Forests, fires and futures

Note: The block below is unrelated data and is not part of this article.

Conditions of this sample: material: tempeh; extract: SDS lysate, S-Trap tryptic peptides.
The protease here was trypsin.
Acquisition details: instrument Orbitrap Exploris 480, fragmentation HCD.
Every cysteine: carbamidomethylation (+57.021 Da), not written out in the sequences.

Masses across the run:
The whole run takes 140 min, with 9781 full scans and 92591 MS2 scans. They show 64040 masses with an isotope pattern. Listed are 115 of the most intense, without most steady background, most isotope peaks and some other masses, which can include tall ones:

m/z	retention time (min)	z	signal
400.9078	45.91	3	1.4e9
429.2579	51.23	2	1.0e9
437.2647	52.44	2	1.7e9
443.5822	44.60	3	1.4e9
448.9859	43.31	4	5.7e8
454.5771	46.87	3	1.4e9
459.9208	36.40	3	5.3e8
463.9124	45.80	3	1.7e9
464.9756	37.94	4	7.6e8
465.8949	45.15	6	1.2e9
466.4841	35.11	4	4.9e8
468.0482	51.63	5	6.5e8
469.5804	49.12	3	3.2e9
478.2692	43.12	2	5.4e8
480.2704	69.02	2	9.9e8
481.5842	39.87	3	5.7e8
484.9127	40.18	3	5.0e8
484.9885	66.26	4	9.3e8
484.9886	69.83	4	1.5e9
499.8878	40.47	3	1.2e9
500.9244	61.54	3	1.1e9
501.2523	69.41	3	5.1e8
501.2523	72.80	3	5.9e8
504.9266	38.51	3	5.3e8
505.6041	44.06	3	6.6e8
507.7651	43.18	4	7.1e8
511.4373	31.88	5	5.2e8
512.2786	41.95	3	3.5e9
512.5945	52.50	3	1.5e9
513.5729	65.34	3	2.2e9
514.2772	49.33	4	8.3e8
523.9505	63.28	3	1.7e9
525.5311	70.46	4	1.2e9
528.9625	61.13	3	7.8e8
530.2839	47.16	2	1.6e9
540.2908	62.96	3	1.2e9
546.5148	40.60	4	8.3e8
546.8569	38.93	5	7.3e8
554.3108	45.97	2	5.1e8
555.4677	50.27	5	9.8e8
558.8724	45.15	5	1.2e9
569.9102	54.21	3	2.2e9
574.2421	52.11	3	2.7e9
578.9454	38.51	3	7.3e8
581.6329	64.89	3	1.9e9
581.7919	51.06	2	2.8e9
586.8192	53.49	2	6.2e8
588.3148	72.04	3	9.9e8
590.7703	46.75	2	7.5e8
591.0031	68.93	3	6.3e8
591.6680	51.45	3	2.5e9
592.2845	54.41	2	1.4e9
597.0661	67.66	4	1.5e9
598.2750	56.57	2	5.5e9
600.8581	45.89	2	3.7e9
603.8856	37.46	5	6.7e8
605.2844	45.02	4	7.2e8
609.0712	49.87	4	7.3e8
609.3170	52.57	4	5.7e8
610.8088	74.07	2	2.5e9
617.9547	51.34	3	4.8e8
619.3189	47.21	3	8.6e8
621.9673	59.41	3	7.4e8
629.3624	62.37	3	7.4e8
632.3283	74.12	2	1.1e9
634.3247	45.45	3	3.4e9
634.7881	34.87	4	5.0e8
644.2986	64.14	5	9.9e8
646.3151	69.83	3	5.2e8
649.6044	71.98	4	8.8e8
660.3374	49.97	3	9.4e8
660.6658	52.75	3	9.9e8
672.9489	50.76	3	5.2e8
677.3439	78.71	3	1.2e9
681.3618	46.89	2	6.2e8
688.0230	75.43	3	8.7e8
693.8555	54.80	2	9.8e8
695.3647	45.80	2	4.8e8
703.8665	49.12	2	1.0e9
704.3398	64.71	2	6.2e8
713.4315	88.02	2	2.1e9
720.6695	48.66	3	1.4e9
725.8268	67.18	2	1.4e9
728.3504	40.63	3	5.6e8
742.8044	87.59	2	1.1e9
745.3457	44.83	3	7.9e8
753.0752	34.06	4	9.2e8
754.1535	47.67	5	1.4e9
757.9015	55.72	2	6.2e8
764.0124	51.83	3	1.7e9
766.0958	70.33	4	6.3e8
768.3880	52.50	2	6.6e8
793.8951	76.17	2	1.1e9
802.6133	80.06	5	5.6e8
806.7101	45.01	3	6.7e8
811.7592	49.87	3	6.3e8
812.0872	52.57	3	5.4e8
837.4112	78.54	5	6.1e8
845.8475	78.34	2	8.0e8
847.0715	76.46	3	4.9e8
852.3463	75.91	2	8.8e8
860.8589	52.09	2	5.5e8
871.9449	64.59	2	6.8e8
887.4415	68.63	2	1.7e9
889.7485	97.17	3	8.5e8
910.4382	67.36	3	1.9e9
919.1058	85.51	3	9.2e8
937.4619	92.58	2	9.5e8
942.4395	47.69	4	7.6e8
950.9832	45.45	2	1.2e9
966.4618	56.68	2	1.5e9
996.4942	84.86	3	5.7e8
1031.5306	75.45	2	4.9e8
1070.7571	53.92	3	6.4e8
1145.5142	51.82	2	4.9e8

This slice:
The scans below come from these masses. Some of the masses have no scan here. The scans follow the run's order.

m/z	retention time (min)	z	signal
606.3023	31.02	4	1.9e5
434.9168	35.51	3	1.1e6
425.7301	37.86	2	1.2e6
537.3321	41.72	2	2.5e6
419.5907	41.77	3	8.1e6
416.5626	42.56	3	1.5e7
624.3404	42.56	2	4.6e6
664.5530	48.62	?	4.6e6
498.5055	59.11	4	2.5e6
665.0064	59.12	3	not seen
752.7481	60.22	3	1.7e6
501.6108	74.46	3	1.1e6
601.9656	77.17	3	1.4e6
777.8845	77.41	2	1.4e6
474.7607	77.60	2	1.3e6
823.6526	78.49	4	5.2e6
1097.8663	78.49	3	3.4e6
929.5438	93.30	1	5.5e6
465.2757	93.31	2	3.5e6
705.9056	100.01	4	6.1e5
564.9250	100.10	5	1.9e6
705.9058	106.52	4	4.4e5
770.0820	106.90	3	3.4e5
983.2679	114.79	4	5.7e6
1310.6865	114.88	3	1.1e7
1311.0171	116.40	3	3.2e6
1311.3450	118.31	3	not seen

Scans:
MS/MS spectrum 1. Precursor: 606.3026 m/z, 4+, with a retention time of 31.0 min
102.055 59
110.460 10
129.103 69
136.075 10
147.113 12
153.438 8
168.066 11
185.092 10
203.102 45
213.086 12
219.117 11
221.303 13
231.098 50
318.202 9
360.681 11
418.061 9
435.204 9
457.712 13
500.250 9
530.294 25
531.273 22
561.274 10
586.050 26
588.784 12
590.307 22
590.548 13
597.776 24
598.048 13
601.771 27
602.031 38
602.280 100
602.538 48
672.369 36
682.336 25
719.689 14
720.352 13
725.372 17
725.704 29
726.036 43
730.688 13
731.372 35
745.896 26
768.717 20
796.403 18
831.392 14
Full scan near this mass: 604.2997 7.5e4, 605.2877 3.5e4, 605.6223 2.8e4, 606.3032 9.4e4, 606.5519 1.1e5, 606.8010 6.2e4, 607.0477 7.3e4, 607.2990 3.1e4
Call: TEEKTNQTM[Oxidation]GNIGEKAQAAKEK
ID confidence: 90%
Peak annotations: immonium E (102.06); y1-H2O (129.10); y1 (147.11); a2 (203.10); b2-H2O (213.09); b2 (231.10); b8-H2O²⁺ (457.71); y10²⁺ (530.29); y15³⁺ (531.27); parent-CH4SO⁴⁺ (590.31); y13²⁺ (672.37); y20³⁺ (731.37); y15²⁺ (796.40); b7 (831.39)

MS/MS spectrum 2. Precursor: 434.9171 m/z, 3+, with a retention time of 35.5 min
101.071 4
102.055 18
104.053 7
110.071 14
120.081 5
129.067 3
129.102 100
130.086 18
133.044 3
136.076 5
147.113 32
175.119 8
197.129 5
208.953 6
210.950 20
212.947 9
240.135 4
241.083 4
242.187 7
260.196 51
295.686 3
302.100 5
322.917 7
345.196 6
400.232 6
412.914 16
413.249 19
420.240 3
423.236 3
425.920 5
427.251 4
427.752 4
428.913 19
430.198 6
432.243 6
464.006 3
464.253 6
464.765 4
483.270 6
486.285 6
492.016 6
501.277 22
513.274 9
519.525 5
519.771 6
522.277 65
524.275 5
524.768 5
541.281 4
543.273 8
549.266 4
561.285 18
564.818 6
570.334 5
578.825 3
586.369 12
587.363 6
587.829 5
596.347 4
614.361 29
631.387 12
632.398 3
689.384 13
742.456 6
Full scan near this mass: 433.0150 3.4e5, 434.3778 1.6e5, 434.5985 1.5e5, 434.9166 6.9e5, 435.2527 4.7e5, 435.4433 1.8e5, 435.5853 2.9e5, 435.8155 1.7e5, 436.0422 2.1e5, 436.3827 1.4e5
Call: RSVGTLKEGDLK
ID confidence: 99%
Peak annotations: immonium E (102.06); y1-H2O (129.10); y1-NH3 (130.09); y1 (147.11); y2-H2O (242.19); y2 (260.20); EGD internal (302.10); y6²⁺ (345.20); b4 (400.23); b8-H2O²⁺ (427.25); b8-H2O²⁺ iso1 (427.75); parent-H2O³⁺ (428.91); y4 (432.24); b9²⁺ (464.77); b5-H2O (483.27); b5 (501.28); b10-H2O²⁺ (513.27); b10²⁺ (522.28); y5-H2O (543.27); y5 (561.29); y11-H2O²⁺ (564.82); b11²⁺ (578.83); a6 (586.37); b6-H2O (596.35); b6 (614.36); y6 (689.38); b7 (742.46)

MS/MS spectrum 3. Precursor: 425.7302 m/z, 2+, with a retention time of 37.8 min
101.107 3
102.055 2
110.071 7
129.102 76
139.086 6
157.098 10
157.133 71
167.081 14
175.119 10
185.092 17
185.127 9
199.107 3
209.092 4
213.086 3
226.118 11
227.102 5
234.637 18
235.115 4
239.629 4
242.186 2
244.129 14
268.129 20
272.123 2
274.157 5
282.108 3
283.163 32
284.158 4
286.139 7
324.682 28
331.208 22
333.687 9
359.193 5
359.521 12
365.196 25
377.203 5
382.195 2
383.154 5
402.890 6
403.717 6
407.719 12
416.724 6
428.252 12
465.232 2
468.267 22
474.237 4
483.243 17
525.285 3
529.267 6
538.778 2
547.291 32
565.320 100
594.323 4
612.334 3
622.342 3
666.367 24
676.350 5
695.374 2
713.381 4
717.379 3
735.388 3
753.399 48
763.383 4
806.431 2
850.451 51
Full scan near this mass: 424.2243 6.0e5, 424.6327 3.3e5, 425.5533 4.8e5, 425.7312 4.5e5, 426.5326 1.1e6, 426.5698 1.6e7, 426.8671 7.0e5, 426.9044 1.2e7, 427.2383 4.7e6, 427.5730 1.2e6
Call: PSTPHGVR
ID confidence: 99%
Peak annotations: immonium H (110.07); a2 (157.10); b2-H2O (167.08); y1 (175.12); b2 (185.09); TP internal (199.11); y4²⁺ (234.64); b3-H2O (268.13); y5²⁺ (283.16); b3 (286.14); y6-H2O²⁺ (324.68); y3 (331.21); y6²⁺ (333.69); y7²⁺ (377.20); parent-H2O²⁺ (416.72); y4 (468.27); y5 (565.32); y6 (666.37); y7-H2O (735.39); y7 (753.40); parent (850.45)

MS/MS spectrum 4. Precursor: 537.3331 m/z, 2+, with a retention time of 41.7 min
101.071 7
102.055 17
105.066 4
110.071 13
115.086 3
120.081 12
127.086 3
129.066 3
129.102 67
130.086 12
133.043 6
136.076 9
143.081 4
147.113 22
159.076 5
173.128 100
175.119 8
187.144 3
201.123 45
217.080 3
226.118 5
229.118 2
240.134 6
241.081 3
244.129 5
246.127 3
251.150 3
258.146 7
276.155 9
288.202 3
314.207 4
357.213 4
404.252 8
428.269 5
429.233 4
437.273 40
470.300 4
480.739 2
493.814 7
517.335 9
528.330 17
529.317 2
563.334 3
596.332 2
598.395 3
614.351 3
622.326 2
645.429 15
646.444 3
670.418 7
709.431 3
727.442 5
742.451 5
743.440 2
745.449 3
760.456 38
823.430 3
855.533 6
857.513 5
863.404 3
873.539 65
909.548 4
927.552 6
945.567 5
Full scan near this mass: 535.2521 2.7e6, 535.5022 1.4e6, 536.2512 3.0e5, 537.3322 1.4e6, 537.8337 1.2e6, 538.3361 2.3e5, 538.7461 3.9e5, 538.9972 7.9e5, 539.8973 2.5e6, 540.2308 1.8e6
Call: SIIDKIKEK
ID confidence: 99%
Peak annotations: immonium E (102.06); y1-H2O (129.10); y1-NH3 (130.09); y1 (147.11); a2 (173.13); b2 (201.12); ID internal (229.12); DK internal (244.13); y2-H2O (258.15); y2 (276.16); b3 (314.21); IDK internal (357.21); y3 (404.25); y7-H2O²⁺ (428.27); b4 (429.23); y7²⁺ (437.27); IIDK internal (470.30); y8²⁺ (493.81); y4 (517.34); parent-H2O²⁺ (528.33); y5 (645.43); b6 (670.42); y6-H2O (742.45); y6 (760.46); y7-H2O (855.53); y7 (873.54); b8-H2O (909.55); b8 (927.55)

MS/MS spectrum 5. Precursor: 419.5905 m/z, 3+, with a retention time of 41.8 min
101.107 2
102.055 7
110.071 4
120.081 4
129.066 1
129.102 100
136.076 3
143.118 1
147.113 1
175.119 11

Central Oregon's summertime skies can shift from clear blue to smoke-choked gray in a flash. Whether human-triggered or caused by lightning, wildfires are a seasonal reality in the region, with "megafires" seemingly becoming the new norm in the West.But shoulder-season prescribed burns, along with thinning of forest lands, are helping mitigate these all-consuming burns. It's happening regularly on local forests—even on a small scale."They've burned twice in Shevlin Park, which wouldn't have happened 10 years ago," Ron Boldenow, Ph.D., professor of Forest Resources Technology at Central Oregon Community College (COCC), explained from his Bend campus office on a sunny, blue-sky afternoon, where ponderosa and lodgepole pine filled the view out his window. "We're seeing some acceptance of that."In fact, controlled burns, on a wider level, are being viewed as a more common—and essential—practice. "Brooks Resources burned before building the Tree Farm (development)," added Boldenow. "Private people are starting to say, 'This is a way we can get a handle on this.' I think we're seeing a collaborative process working in many ways, but still not to the point of where we want to be in managing forests."Getting to that point will take policies and public perception that fully embrace fire science—blackened trees, ashy skies and all. For students of COCC's Forest Resources Technology program, that science is just a piece of the learning process as they train to become tomorrow's forest technicians and managers. From prescribed burns and timber harvesting to forest preservation and wildlife management, the COCC program taps into a diverse curriculum. And it's a specialized education: COCC's is one of only two associate degree programs in Oregon accredited by the Society of American Foresters , and just one of eight accredited programs west of the Mississippi.Students can earn six different certificates or one of several degrees, including an Associate of Applied Science degree that preps them for transfer to a four-year university. The training, while mostly configured around labs and fieldtrips, also plugs students into the workplace."We have a requirement, a co-op work experience, that requires students to go out and get 300 hours of work, the equivalent of a summer," explained Michael Fisher, Ph.D., instructional dean at COCC. "Generally speaking, that's built around the concept of people going to work for the Forest Service, the primary employer of our folks." Students, through fighting fire or other forest-based job, fulfill this part of the program during their first summer.For Jamie Mason, who has a summer position giving interpretive talks with "Discover Your Forest," a nonprofit education partner with the Deschutes and Ochoco National Forests, the field feels wide open. "I remember being in my senior year of high school and being completely overwhelmed by the forestry courses listed, thinking that I would be getting way in over my head," Mason said. "My first forestry-related class was the 'Mammals of Oregon' class, and it made for a very exciting beginning to my schooling…it really cemented me on the route I was taking in school. I've always enjoyed teaching people things. The ultimate goal is to get on full-time regular with the Forest Service…or even National Parks…or State Parks. As long as I'm outside."Being outside is something that calls many into the career path. And workplace opportunities extend beyond federal jobs, in both the public and private sectors. Graduates have landed in places like the Sunriver Nature Center, the Oregon Department of Forestry, and the Confederated Tribes of Warm Springs, among other employers. "We have quite a few that work for the Tribes," said Boldenow. "Some of our top students recently have been Native Americans."Lately, the diverse program has seen more women and veterans enrolling. Students discover a supportive and top-tier program with small classes and ample opportunities to be involved in things like state forestry conferences.The Bend Park and Recreation District announced in July it will again initiate a prescribed burn at Shevlin Park sometime this fall within the picturesque 1,000-acre treed valley. It's a place where COCC often takes its forestry students on fieldtrips, to learn firsthand about forest health. Hardhats on and clipboards in hand, they'll be walking amid a charred-bark environment, hiking through the woods and stepping ever closer to actualizing important, engaging careers in the field of forestry.For more details on the Forest Resources Technology program, visit cocc.edu or contact the COCC Crook County Open Campus at 541-447-9233.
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